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There’s a New Sickle Cell Disease Stem Cell Library in the Works

January 23, 2017 by Andrea
Photo: Vegasjon (Own work) [CC BY-SA 4.0] via Wikimedia Commons

Photo: Vegasjon (Own work) [CC BY-SA 4.0] via Wikimedia Commons



Long before 1910 (the official year of sickle cell discovery in the United States) -- about 5,000 years, in fact -- SCD existed on the African continent. But even after almost 110 years of official recognition, people all over the world continue to die of the disease.

A new effort to fix this is now happening at Boston Medical Center. There, a team of scientists is planning to develop a stem cell research library -- the largest of its kind -- that will hold blood samples of sickle cell warriors of all ethnic backgrounds, in hopes of making it easier to share advancements in sickle cell treatment and improve upon them.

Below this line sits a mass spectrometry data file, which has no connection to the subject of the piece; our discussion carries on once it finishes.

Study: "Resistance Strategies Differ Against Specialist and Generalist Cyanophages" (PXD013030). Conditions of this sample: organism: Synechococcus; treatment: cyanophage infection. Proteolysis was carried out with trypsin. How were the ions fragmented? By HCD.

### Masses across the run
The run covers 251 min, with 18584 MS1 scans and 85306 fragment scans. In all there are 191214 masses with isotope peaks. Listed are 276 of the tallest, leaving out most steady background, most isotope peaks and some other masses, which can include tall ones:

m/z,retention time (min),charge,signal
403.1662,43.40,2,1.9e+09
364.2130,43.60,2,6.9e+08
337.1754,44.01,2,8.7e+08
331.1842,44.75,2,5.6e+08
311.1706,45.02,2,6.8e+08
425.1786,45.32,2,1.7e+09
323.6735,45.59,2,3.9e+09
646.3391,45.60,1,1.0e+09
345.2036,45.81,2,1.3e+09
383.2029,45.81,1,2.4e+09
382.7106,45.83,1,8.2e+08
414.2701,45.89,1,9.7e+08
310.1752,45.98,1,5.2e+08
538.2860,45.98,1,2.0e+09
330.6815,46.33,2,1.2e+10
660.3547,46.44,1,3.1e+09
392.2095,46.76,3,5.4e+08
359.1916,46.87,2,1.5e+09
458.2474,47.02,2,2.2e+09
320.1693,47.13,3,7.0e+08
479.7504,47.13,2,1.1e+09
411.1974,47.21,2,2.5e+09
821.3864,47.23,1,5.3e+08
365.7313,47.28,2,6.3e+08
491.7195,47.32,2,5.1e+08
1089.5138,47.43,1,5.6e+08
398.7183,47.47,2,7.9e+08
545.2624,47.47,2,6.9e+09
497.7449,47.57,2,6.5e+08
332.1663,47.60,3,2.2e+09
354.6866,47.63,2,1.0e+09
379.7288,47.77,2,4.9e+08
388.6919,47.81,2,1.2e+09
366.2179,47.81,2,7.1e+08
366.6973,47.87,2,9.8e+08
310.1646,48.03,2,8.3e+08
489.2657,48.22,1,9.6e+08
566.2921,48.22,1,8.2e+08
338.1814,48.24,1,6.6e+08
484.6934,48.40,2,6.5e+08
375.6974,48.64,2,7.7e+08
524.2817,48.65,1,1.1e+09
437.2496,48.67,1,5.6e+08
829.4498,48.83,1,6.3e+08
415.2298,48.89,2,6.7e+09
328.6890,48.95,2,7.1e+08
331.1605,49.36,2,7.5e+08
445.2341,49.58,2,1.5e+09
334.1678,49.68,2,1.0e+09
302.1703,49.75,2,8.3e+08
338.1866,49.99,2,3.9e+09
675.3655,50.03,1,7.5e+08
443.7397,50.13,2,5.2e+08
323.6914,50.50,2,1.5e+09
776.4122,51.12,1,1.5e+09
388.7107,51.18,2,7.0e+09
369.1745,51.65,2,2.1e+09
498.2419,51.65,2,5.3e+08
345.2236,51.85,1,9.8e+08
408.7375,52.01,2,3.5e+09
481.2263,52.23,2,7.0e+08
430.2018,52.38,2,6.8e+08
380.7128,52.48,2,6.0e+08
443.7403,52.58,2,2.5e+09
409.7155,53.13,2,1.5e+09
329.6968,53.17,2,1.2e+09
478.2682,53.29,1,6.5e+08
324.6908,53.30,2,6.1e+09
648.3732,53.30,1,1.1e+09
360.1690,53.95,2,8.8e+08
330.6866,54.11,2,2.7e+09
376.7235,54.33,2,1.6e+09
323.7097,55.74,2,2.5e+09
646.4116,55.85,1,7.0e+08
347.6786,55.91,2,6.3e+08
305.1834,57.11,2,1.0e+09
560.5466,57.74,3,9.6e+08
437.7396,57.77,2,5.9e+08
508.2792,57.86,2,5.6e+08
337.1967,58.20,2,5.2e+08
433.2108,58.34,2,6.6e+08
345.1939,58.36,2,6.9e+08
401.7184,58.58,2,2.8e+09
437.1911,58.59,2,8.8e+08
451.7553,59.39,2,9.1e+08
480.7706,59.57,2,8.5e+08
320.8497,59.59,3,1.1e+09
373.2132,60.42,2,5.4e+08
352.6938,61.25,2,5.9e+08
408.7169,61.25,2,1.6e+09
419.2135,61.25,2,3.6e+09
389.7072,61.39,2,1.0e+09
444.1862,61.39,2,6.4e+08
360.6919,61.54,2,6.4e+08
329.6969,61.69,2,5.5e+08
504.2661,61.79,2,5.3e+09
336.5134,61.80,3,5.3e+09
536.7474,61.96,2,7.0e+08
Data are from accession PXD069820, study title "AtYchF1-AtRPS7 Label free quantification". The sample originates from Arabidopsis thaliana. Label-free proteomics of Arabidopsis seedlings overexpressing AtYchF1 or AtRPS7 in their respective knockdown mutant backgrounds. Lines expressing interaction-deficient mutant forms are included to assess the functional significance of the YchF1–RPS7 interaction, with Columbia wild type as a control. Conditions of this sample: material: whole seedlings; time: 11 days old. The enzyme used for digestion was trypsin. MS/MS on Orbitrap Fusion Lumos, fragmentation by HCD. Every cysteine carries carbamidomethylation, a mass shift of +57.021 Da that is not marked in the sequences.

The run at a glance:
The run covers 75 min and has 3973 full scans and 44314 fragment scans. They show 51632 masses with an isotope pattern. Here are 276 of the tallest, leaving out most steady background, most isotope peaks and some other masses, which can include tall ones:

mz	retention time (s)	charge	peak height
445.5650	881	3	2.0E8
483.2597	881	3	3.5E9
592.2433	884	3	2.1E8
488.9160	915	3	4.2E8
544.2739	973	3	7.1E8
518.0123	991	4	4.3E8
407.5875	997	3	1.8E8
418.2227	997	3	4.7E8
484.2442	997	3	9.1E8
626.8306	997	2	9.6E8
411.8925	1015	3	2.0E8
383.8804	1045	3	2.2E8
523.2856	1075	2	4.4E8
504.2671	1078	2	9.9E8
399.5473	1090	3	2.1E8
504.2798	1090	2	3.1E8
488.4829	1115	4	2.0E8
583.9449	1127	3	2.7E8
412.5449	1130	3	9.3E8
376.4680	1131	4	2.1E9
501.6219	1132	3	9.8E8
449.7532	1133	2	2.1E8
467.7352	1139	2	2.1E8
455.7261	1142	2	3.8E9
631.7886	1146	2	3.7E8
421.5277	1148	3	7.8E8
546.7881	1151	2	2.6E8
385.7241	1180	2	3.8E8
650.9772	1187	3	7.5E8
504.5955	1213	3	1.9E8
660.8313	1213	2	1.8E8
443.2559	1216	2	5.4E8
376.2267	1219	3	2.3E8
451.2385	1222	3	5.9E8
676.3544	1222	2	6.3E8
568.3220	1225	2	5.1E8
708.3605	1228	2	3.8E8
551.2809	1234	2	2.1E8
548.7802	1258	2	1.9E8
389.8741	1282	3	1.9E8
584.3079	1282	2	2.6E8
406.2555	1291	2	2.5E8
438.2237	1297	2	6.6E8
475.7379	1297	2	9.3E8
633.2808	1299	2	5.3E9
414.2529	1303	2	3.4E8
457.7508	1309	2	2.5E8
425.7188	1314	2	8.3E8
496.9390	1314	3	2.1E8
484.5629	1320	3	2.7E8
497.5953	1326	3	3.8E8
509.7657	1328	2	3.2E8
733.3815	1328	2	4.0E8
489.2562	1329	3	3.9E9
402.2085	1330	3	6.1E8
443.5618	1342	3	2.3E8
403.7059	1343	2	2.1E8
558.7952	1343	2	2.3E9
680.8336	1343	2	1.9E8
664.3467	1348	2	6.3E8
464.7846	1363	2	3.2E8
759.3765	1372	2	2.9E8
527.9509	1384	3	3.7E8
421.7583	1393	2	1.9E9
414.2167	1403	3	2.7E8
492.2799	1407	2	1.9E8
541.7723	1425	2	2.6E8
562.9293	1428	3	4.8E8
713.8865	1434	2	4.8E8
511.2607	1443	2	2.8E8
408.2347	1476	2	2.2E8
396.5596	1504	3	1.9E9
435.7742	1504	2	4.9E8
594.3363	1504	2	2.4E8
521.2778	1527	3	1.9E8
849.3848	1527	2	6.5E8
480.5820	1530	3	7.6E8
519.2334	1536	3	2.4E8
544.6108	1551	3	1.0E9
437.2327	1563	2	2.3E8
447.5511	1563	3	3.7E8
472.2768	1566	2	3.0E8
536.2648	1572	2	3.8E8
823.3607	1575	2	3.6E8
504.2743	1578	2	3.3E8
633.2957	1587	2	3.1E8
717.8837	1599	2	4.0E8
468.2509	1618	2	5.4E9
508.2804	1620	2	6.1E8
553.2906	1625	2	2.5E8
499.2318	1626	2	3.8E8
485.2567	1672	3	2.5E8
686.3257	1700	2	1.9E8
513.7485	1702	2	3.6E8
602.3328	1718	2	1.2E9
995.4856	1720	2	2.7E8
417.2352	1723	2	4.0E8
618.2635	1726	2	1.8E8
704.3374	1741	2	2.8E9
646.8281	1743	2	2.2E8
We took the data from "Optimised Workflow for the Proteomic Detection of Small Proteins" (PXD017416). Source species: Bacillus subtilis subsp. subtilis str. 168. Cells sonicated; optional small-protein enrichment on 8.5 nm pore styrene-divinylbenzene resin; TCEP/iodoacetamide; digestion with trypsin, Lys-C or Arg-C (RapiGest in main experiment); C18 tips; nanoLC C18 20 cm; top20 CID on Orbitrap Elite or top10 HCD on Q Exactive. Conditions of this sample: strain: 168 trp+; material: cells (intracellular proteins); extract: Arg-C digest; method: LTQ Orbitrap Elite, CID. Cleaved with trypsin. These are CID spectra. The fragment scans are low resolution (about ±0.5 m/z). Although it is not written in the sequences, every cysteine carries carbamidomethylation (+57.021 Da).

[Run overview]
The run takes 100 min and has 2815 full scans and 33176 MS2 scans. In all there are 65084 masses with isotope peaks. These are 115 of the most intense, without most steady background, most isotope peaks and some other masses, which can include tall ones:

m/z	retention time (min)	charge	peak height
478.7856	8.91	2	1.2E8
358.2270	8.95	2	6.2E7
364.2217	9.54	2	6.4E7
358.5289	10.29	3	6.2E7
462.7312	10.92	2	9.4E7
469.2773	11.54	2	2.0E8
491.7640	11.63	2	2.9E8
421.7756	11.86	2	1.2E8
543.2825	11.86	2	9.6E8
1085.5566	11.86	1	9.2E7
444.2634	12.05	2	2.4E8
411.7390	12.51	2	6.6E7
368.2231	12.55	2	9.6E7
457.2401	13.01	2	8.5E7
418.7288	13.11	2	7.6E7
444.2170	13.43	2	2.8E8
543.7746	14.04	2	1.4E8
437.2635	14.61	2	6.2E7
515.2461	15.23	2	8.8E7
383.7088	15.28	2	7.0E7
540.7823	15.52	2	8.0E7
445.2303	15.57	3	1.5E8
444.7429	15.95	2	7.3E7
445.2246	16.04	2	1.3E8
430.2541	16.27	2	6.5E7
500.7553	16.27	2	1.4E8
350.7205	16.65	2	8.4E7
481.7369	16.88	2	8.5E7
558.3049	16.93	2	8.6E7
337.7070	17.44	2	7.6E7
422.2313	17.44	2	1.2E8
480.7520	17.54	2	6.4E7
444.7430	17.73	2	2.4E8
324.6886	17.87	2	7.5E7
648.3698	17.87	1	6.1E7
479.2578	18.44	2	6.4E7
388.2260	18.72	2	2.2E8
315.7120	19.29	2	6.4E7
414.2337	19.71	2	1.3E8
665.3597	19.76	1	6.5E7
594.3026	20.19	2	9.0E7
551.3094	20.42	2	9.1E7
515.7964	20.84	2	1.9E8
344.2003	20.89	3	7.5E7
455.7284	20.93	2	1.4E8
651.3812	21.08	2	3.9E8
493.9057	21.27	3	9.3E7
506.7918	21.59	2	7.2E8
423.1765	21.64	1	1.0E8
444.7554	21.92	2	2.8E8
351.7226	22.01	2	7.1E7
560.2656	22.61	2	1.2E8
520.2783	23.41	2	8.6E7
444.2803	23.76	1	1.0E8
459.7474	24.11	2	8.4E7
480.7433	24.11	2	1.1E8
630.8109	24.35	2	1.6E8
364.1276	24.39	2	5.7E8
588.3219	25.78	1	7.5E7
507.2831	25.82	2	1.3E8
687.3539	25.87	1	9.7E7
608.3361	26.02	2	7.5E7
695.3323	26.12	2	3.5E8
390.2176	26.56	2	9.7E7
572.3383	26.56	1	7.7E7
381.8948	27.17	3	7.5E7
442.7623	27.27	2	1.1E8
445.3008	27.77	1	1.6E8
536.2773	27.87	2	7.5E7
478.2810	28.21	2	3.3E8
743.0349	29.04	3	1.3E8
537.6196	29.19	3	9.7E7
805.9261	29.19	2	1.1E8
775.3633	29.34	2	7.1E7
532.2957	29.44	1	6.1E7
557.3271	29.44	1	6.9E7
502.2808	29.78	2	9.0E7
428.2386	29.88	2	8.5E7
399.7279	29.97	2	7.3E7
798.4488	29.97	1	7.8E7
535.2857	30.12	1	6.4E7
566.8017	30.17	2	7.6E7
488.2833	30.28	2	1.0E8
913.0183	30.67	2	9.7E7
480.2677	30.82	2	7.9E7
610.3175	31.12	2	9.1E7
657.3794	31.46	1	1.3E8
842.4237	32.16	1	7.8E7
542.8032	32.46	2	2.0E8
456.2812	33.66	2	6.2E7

The stems cells used are called induced pluripotent stem cells (or iPSCs), which, according to Science Daily, "are cells that can renew indefinitely as undifferentiated cells and later can be directed to grow into any type of tissue or organ." Think of these cells as if they are a master key to the body. Just as master keys can unlock all doors to buildings, iPSCs can "unlock" production codes for all cells and body tissues, enabling the body to heal itself. Since these stem cells are self-renewing and can reproduce in such a way, they will also help develop disease models for testing. These capabilities will help researchers better understand how sickle cell disease works, so that in can be more effectively treated, and possibly cured.

For more information on this new development, read Science Daily's full article here.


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